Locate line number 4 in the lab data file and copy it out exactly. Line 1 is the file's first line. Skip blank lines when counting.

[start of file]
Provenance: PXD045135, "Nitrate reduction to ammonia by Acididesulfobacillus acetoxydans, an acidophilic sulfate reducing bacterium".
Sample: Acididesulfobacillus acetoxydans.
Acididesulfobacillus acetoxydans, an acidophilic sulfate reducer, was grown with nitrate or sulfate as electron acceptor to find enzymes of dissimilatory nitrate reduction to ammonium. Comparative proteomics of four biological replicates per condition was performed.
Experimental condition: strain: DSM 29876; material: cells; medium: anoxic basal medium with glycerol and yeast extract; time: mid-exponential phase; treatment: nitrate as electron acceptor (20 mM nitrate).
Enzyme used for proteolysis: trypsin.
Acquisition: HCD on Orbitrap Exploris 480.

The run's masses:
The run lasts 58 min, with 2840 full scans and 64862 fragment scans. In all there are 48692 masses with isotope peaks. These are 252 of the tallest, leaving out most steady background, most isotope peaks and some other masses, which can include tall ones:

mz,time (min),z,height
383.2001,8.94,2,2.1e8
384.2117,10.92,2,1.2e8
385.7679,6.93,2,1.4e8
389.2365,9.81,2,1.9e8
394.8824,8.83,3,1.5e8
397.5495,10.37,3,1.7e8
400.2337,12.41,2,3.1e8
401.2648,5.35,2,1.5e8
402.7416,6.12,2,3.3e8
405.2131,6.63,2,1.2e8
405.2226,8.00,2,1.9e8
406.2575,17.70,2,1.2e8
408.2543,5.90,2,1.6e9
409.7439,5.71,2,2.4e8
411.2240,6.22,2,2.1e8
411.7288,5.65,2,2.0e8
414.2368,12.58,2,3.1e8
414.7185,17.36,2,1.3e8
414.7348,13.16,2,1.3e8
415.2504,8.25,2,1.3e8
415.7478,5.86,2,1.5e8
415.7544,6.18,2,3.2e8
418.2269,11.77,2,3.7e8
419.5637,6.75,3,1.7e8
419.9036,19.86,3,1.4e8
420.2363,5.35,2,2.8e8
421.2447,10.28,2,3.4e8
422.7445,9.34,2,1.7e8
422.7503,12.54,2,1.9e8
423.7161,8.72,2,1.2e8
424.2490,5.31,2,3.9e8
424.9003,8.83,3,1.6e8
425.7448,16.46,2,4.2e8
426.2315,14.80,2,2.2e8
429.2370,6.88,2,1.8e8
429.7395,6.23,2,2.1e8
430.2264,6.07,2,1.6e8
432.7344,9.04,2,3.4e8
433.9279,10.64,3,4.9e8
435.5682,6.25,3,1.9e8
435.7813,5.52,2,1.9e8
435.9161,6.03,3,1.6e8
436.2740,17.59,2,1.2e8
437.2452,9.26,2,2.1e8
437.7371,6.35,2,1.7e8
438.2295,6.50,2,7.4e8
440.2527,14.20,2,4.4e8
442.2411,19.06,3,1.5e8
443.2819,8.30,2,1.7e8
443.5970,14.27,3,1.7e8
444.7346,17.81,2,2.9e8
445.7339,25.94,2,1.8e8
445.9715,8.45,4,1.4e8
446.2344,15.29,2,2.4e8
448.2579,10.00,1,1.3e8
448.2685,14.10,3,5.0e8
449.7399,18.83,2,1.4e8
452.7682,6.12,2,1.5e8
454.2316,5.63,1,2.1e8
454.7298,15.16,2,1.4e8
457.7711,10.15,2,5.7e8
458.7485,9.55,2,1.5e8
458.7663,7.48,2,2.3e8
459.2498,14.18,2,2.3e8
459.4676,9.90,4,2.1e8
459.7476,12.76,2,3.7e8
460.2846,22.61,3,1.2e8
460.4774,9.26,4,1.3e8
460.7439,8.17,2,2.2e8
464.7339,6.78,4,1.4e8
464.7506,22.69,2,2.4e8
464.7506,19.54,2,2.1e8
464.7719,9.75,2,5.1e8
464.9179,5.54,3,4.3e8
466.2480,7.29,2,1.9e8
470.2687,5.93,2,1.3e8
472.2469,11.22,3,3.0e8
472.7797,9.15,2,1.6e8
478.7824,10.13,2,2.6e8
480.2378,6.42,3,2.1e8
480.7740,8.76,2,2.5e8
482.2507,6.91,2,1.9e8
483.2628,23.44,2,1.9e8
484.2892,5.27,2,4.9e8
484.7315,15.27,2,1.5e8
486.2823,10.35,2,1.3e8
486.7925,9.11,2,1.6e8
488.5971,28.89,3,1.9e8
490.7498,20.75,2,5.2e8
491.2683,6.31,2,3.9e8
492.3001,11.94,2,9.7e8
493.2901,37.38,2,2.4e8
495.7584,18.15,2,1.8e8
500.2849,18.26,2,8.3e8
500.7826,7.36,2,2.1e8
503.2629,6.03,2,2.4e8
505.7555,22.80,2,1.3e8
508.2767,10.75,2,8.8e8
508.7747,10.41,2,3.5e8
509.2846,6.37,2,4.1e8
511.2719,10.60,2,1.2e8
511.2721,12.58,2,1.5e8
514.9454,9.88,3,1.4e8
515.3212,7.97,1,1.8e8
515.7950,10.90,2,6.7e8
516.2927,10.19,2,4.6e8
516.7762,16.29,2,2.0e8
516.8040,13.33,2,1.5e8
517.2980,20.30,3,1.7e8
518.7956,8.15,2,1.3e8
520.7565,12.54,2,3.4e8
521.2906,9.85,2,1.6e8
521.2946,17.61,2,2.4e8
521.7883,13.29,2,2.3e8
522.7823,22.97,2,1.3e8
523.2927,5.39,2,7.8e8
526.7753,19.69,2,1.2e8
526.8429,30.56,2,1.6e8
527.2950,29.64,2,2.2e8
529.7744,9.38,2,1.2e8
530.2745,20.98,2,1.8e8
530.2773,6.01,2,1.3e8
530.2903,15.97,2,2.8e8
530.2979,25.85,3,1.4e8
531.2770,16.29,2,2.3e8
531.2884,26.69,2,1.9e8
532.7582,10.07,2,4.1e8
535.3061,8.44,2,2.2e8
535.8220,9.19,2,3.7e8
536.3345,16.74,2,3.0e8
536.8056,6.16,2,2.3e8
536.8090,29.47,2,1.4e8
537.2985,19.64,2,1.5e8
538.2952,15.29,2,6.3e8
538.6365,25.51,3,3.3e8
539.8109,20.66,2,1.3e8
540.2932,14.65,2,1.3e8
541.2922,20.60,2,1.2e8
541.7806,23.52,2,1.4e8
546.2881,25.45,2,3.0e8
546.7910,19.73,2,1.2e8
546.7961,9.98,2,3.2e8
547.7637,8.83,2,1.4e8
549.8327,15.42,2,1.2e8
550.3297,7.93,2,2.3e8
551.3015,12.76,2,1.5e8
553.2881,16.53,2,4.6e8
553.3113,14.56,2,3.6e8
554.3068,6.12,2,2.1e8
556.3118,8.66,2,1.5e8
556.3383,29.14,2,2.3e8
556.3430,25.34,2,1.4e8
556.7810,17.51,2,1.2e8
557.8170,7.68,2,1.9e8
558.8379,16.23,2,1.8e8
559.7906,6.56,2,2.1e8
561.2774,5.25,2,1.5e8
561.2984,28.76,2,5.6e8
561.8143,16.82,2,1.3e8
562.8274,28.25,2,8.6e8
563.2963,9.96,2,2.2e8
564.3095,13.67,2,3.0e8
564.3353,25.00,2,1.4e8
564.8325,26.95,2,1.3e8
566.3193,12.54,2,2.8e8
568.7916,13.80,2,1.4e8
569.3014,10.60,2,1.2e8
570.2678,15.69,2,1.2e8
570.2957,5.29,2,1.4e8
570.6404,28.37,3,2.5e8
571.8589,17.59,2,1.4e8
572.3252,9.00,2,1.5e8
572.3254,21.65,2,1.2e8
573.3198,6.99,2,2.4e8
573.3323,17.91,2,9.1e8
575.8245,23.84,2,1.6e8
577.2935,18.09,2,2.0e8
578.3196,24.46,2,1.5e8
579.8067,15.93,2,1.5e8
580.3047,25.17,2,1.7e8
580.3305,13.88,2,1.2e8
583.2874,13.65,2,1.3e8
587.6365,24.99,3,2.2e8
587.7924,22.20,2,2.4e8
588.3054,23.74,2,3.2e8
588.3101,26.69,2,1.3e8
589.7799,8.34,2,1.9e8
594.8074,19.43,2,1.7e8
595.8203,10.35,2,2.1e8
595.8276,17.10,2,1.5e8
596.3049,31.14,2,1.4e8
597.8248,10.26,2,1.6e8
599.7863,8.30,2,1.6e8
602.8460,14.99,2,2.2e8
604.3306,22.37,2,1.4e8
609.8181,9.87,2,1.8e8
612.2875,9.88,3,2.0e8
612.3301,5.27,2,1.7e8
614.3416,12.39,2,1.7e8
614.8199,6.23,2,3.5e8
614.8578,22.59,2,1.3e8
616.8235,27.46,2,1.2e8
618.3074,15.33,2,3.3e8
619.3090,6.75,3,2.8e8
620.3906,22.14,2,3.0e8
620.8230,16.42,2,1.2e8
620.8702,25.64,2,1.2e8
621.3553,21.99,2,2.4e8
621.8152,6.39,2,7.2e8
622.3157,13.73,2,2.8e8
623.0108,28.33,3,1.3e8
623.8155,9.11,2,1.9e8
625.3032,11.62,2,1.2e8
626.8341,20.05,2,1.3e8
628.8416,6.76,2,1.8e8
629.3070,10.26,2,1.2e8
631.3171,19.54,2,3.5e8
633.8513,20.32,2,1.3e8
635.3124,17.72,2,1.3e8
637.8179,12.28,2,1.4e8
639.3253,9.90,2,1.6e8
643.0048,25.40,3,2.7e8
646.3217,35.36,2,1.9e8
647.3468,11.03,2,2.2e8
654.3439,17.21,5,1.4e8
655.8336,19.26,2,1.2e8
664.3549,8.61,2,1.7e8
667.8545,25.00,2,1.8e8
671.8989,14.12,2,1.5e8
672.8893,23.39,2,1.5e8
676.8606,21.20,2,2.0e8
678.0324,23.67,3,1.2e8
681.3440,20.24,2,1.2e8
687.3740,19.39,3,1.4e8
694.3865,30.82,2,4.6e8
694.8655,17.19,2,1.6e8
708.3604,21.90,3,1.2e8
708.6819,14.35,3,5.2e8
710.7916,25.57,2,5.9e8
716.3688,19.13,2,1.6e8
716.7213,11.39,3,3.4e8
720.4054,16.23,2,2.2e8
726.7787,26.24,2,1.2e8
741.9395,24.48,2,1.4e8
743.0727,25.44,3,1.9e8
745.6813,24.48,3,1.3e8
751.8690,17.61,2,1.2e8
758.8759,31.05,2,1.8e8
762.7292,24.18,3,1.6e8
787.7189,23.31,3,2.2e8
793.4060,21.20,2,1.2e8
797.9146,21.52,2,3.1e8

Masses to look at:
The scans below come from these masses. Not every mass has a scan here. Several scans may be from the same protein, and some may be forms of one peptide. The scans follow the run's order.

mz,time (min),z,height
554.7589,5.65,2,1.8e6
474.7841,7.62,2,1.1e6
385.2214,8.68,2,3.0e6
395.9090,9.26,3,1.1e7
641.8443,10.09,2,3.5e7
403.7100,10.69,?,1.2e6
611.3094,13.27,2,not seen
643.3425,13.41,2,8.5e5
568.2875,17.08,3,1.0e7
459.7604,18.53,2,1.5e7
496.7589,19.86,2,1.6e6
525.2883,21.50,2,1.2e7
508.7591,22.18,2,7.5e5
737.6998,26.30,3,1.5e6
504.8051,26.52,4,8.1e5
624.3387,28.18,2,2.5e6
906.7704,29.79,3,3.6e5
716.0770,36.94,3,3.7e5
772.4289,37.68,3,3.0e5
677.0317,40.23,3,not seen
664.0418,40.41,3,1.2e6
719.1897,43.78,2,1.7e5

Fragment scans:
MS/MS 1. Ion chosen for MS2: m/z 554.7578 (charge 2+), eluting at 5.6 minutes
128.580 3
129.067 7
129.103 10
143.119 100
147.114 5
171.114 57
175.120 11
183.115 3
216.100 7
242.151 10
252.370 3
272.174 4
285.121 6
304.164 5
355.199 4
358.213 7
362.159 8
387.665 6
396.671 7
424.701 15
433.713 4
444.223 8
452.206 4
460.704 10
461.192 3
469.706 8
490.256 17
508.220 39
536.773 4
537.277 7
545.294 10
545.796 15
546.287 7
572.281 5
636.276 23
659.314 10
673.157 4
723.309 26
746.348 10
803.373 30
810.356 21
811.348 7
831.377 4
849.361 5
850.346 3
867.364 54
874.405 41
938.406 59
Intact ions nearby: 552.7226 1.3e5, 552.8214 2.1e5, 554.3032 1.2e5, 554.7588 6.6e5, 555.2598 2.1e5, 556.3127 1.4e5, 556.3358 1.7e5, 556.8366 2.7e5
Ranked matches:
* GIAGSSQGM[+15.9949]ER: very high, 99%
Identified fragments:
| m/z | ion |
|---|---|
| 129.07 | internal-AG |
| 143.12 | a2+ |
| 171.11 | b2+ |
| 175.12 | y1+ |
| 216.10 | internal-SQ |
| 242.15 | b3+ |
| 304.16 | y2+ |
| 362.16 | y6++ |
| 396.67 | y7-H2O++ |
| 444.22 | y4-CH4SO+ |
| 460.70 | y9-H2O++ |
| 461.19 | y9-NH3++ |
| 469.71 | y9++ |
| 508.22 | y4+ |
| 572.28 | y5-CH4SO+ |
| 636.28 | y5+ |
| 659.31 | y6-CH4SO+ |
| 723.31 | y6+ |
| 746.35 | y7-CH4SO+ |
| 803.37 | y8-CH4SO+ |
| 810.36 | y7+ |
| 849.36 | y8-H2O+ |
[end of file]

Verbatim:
Experimental condition: strain: DSM 29876; material: cells; medium: anoxic basal medium with glycerol and yeast extract; time: mid-exponential phase; treatment: nitrate as electron acceptor (20 mM nitrate).